Abrams left the “Star Trek” series in entirely different hands when he departed for that galaxy far, far away. (Fear not, he retains a producer credit.) Director Justin Lin, along with writers Simon Pegg and Doug Jung, make a compelling case for the more frequent shuffling voices in franchise with their take expressed in “Star Trek Beyond.” While the film may lack the polish of the Abrams entries, it excitingly pushes the universe into both classic and unfamiliar territory.

Pegg’s influence most clearly rears its head in the startling humor of “Star Trek Beyond,” far more self-effacing and tongue-in-cheek than any portion of the canon I have experienced. Perhaps now that a new generation is more familiarized with Kirk, Spock and the Enterprise crew, more opportunities present themselves for character-driven humor. The gags are more developed than the plot, which often plays like a good outline still in need some additional finer details. The story often proves difficult to follow beyond generalities, a direct reversal of what made the last two scripts from Robert Orci and Alex Kurtzman glisten.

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REVIEW: The Finest Hours

18 07 2016

There’s something odd about Disney’s “The Finest Hours.”

This ’50s-set high-seas rescue does everything it can to recreate that era in the filmmaking. Director Craig Gillespie operates at a more methodical, easygoing pace in land-bound scenes. Period detail is all there, even down to the sound of the time as composer Carter Burwell provides a similarly moody post-war ambiance that he endowed to last year’s “Carol.” Heck, they even filled the role of Coast Guard crewman Bernie Webber with Chris Pine, the rare working actor today who can comfortably assume the style and mannerisms of a golden age Hollywood studio star.

And yet, “The Finest Hours” is the kind of disaster caper only possible to achieve at this level in the 21st century with computer graphics. The films of the 1950s – even the epics – were limited by the technology available at the time and bolstered by a grounded grandiosity. Seeing is believing here when technicians can show, in great detail, the destructive storm and waves that strand a vessel off the coast of Massachusetts. When the filmmakers try some of the more magical elements of a bygone period, such as suggesting a quasi-spiritual connection of Bernie’s sea navigation to his romantic interest’s journey on the open road, it falls completely flat.

“The Finest Hours” is a film caught between two styles of moviemaking and two schools of thinking. Gillespie and company can never quite figure out how to resolve this tension from the beginning, and as a result, the film sinks before it even has the chance to doggy-paddle.  C2stars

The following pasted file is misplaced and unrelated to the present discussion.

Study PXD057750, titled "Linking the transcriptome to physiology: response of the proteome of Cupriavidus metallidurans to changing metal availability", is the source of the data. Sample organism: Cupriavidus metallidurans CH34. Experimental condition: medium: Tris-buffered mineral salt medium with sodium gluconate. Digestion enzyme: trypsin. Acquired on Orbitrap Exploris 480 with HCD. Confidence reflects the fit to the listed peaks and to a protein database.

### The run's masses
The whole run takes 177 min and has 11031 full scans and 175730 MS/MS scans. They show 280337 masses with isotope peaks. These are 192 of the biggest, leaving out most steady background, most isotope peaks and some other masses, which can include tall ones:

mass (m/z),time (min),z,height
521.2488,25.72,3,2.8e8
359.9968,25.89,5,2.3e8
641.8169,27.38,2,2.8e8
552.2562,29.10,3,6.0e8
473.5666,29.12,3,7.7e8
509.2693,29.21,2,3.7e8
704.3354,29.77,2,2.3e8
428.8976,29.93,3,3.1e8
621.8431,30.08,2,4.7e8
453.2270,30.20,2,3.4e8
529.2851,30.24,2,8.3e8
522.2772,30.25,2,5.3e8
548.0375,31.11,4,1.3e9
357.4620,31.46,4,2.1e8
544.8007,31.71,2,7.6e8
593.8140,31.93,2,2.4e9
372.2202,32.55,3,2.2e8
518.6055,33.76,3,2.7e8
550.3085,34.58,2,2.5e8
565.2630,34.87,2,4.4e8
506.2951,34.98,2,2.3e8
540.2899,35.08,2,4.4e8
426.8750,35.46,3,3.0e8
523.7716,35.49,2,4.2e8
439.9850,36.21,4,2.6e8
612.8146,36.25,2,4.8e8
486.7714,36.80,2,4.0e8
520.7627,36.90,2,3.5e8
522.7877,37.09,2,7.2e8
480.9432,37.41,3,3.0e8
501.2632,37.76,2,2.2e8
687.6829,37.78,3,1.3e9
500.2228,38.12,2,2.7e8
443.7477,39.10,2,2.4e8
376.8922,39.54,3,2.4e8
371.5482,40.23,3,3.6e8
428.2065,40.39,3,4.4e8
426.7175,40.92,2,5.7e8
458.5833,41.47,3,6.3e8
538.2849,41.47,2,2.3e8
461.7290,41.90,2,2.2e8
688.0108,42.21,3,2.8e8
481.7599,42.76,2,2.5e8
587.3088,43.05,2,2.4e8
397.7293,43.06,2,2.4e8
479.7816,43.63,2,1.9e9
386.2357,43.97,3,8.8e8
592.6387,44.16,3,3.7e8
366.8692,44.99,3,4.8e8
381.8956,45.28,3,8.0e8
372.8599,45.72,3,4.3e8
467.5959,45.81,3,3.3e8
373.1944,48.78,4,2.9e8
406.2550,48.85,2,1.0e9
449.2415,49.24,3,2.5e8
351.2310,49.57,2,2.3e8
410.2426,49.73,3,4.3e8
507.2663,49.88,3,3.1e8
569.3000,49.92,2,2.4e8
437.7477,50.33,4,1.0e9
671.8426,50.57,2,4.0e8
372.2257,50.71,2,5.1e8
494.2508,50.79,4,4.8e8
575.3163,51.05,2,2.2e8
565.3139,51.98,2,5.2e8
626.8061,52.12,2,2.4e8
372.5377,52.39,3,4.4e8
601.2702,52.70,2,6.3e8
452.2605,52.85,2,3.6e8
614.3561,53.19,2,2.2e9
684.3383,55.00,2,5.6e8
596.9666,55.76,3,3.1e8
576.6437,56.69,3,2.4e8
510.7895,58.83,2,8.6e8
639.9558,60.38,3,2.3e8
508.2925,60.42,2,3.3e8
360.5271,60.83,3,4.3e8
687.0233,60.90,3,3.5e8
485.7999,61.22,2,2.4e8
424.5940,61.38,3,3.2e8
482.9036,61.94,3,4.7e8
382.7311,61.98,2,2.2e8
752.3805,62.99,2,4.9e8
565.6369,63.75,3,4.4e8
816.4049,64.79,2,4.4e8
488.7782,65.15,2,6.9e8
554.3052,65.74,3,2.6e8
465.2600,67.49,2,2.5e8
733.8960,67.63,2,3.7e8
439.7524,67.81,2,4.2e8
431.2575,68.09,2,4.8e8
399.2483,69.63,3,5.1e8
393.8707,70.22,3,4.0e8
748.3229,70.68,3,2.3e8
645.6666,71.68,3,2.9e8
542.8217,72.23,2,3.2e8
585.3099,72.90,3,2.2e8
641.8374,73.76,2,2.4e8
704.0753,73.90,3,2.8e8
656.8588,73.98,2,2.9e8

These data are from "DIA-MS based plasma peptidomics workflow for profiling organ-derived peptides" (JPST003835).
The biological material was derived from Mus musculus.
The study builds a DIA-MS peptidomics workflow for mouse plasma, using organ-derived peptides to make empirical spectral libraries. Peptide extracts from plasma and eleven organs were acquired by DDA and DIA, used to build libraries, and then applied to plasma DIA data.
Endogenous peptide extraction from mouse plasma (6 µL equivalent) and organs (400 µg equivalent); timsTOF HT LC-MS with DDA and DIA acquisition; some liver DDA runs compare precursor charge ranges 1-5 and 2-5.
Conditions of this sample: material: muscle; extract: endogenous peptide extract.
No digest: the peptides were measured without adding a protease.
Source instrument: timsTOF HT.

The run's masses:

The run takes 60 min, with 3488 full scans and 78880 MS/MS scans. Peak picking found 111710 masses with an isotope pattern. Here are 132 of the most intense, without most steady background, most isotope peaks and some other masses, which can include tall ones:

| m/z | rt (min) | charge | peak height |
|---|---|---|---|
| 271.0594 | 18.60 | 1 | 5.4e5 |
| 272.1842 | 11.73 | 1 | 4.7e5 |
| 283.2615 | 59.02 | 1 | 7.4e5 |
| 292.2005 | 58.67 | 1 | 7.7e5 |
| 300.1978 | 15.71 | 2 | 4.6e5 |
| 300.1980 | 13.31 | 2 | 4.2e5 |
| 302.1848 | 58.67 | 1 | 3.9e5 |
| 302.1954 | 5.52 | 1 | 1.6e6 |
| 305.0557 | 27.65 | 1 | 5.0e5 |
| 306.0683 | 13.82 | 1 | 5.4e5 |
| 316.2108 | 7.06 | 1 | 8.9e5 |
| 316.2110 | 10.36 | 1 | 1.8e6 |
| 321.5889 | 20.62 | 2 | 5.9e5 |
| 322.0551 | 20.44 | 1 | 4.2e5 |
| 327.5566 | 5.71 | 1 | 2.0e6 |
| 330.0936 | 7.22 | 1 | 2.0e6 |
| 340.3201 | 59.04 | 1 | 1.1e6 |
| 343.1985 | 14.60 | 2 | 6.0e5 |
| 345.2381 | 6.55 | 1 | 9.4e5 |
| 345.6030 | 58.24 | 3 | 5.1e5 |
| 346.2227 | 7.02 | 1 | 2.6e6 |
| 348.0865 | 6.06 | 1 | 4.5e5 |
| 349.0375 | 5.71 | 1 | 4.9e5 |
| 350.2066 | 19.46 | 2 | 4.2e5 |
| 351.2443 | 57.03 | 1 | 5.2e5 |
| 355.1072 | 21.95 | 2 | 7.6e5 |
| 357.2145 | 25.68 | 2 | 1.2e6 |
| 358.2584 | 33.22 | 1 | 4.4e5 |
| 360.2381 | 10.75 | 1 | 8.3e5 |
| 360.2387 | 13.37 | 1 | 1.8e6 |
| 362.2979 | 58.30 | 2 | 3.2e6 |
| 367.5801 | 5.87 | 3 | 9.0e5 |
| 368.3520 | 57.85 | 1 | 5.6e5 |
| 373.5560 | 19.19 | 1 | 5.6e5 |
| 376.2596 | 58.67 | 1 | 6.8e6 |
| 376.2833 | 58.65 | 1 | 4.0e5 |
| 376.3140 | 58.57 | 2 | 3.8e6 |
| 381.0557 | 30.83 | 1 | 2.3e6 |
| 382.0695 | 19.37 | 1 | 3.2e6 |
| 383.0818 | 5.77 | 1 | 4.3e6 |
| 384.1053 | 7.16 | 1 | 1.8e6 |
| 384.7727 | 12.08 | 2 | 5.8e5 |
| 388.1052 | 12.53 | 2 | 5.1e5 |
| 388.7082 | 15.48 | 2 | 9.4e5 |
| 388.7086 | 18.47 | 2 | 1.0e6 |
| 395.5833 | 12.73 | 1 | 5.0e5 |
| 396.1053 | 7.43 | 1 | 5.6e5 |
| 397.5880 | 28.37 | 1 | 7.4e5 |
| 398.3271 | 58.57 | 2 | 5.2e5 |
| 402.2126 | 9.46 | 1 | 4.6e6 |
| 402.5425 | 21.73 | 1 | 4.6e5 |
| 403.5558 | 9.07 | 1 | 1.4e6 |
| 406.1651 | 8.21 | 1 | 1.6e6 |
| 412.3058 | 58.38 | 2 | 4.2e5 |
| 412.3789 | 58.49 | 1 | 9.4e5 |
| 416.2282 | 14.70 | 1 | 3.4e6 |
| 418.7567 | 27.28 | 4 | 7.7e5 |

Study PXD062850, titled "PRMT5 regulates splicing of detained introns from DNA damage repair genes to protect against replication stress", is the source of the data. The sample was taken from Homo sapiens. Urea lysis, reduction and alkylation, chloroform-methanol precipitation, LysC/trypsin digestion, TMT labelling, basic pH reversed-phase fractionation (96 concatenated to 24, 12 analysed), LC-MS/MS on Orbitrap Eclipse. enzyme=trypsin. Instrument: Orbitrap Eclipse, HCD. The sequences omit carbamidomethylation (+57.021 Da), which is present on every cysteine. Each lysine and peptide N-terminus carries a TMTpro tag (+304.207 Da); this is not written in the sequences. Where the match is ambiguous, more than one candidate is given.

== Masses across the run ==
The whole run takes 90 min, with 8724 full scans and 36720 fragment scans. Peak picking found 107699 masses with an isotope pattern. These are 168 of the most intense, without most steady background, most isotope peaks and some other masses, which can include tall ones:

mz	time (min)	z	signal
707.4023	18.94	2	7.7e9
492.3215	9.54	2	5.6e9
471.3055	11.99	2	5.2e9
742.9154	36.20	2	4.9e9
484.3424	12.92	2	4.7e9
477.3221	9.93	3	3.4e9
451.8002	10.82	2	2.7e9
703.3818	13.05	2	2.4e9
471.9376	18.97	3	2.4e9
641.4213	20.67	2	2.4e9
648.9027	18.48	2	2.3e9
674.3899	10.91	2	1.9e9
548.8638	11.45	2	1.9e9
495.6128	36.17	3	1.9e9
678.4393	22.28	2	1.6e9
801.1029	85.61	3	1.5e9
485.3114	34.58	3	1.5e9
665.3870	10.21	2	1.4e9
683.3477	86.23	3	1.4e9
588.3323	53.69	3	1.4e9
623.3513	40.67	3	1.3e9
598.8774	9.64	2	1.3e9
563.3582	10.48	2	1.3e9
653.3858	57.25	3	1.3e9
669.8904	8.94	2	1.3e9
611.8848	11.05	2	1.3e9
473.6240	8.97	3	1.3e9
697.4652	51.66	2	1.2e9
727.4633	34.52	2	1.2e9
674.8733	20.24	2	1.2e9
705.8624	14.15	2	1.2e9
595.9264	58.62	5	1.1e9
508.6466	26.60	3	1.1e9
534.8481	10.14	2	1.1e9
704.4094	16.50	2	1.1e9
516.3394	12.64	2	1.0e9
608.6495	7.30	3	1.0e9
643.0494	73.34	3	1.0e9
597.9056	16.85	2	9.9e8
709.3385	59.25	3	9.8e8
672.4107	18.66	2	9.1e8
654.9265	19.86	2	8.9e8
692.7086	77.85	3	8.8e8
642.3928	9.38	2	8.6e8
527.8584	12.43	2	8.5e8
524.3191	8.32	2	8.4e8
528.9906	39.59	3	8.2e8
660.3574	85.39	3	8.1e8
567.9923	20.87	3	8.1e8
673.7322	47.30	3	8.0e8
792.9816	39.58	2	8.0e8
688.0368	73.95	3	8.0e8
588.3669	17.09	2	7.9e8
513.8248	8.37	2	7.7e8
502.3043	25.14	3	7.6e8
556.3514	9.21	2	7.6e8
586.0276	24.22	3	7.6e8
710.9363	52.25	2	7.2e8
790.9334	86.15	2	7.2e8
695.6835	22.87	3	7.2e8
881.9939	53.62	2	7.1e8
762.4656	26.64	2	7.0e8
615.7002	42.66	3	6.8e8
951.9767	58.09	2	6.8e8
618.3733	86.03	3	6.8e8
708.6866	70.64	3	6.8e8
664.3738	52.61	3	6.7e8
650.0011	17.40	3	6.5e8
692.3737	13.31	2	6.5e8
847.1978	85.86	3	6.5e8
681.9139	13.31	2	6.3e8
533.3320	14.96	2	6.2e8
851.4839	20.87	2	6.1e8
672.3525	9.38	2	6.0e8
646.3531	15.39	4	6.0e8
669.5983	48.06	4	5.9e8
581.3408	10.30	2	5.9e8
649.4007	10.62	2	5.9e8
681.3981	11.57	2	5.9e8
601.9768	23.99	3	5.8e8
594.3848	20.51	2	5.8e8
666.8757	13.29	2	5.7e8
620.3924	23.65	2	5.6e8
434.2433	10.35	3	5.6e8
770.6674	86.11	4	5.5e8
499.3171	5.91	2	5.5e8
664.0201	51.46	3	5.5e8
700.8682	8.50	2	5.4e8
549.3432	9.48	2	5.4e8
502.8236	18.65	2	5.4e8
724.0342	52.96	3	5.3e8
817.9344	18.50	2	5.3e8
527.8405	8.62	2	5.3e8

REVIEW: Z for Zachariah

30 08 2015

Z for ZachariahIn Craig Zobel’s last film, 2012’s “Compliance,” the director showed the collapse of civilization and social order in a situation where tremendous external stress agents forced people into making unthinkable choices.  He returns to ponder similar questions of the base impulses guiding our actions in “Z for Zachariah,” albeit in an entirely different setting: a post-apocalyptic world.

Margot Robbie’s country girl Ann Burden thinks she may the last survivor of an unspecified nuclear disaster, somewhat because of her farm’s odd location in a valley but also due to an act of providence from God.  The serene, bucolic landscape soon welcomes a visitor in the form of Chiwetel Ejiofor’s Loomis, a civil engineer who stumbles upon Ann’s place.  The two work together, albeit uneasily, to restore the harvest and even potentially regain electricity.

These scenes play out at a patient pace, at once stage-like in their delicacy but cinematic in their intimacy.  Zobel and editor Jane Rizzo find a way to stretch Nissar Modi’s script, which probably runs a roughly normal length (if not a little bit shorter), into something that feels practically like a miniseries.  The adult cousin of “The Last Man on Earth,” if you will.  At times, “Z for Zachariah” droops under the weight of its measured tone, but Zobel does impressively calibrate the picture to enervate without aggravating.

The film does get a shot of energy when Chris Pine’s Caleb emerges.  With his messy hair and scruffy beard, this marks the most unkempt character the normally Prince Charming-esque actor has played in a straight drama.  A bit of a love triangle emerges, sure, but not in a stereotypical kind of way.  (Since Caleb is a fellow believer, he has the clear upper hand.)  The desolately populated space around them reverts the dynamic between Caleb and Loomis to resemble that between Cain and Abel sparring for dominance.  These biblical undertones, as well as one of the most mature and nuanced portrayals of faith in recent memory, lend “Z for Zachariah” a thematic heft that helps it earn much of its restrained pacing.  B2halfstars





REVIEW: Into the Woods

17 12 2014

The last time a Stephen Sondheim musical received a screen adaptation, Tim Burton and company decided to completely obliterate what made the stage show of “Sweeney Todd” special in order to make the story cinematic.  So when Disney announced they would be making a filmic version of Sondheim’s “Into the Woods,” all signs pointed to them turning the revisionist fairy-tale musical into something akin to their hit TV show “Once Upon a Time.”  In other words, it could be a Marvel-style converging universe for Grimm’s Brothers tales.

Somehow, against the odds, “Into the Woods” maintains its integrity.  Disney does not force a pop-friendly ditty into the fabric of Sondheim’s notoriously tricky melodies and tough rhythms.  The soundtrack, likely to the pleasure of parents everywhere, boasts no “Frozen“-style tunes that demand playing on repeat.  These songs are better, or at least more purposeful – they tell a powerful story.

Sondheim’s music explores not just the wishes, dreams, and desires that come with the fairy tales.  The lyrics also deliberate the often neglected flip side of these: decisions, responsibility, and consequences.  “Into the Woods” head-fakes its first happily ever after in order deliver an extended post-script, daring to ask whether characters like Cinderella actually made the best decision for themselves.

Rob Marshall, thankfully channeling more of his masterful work on “Chicago” than his dreadful job on “Nine,” orchestrates this massive ensemble reevaluating their respective outcomes with a remarkable economy.  Everyone gets their moment, both in song and dialogue, to express their introspection.  Even with a few numbers truncated or cut altogether, “Into the Woods” still gets its message across with a great balance of obvious telling for the children and subtle hinting for the adults.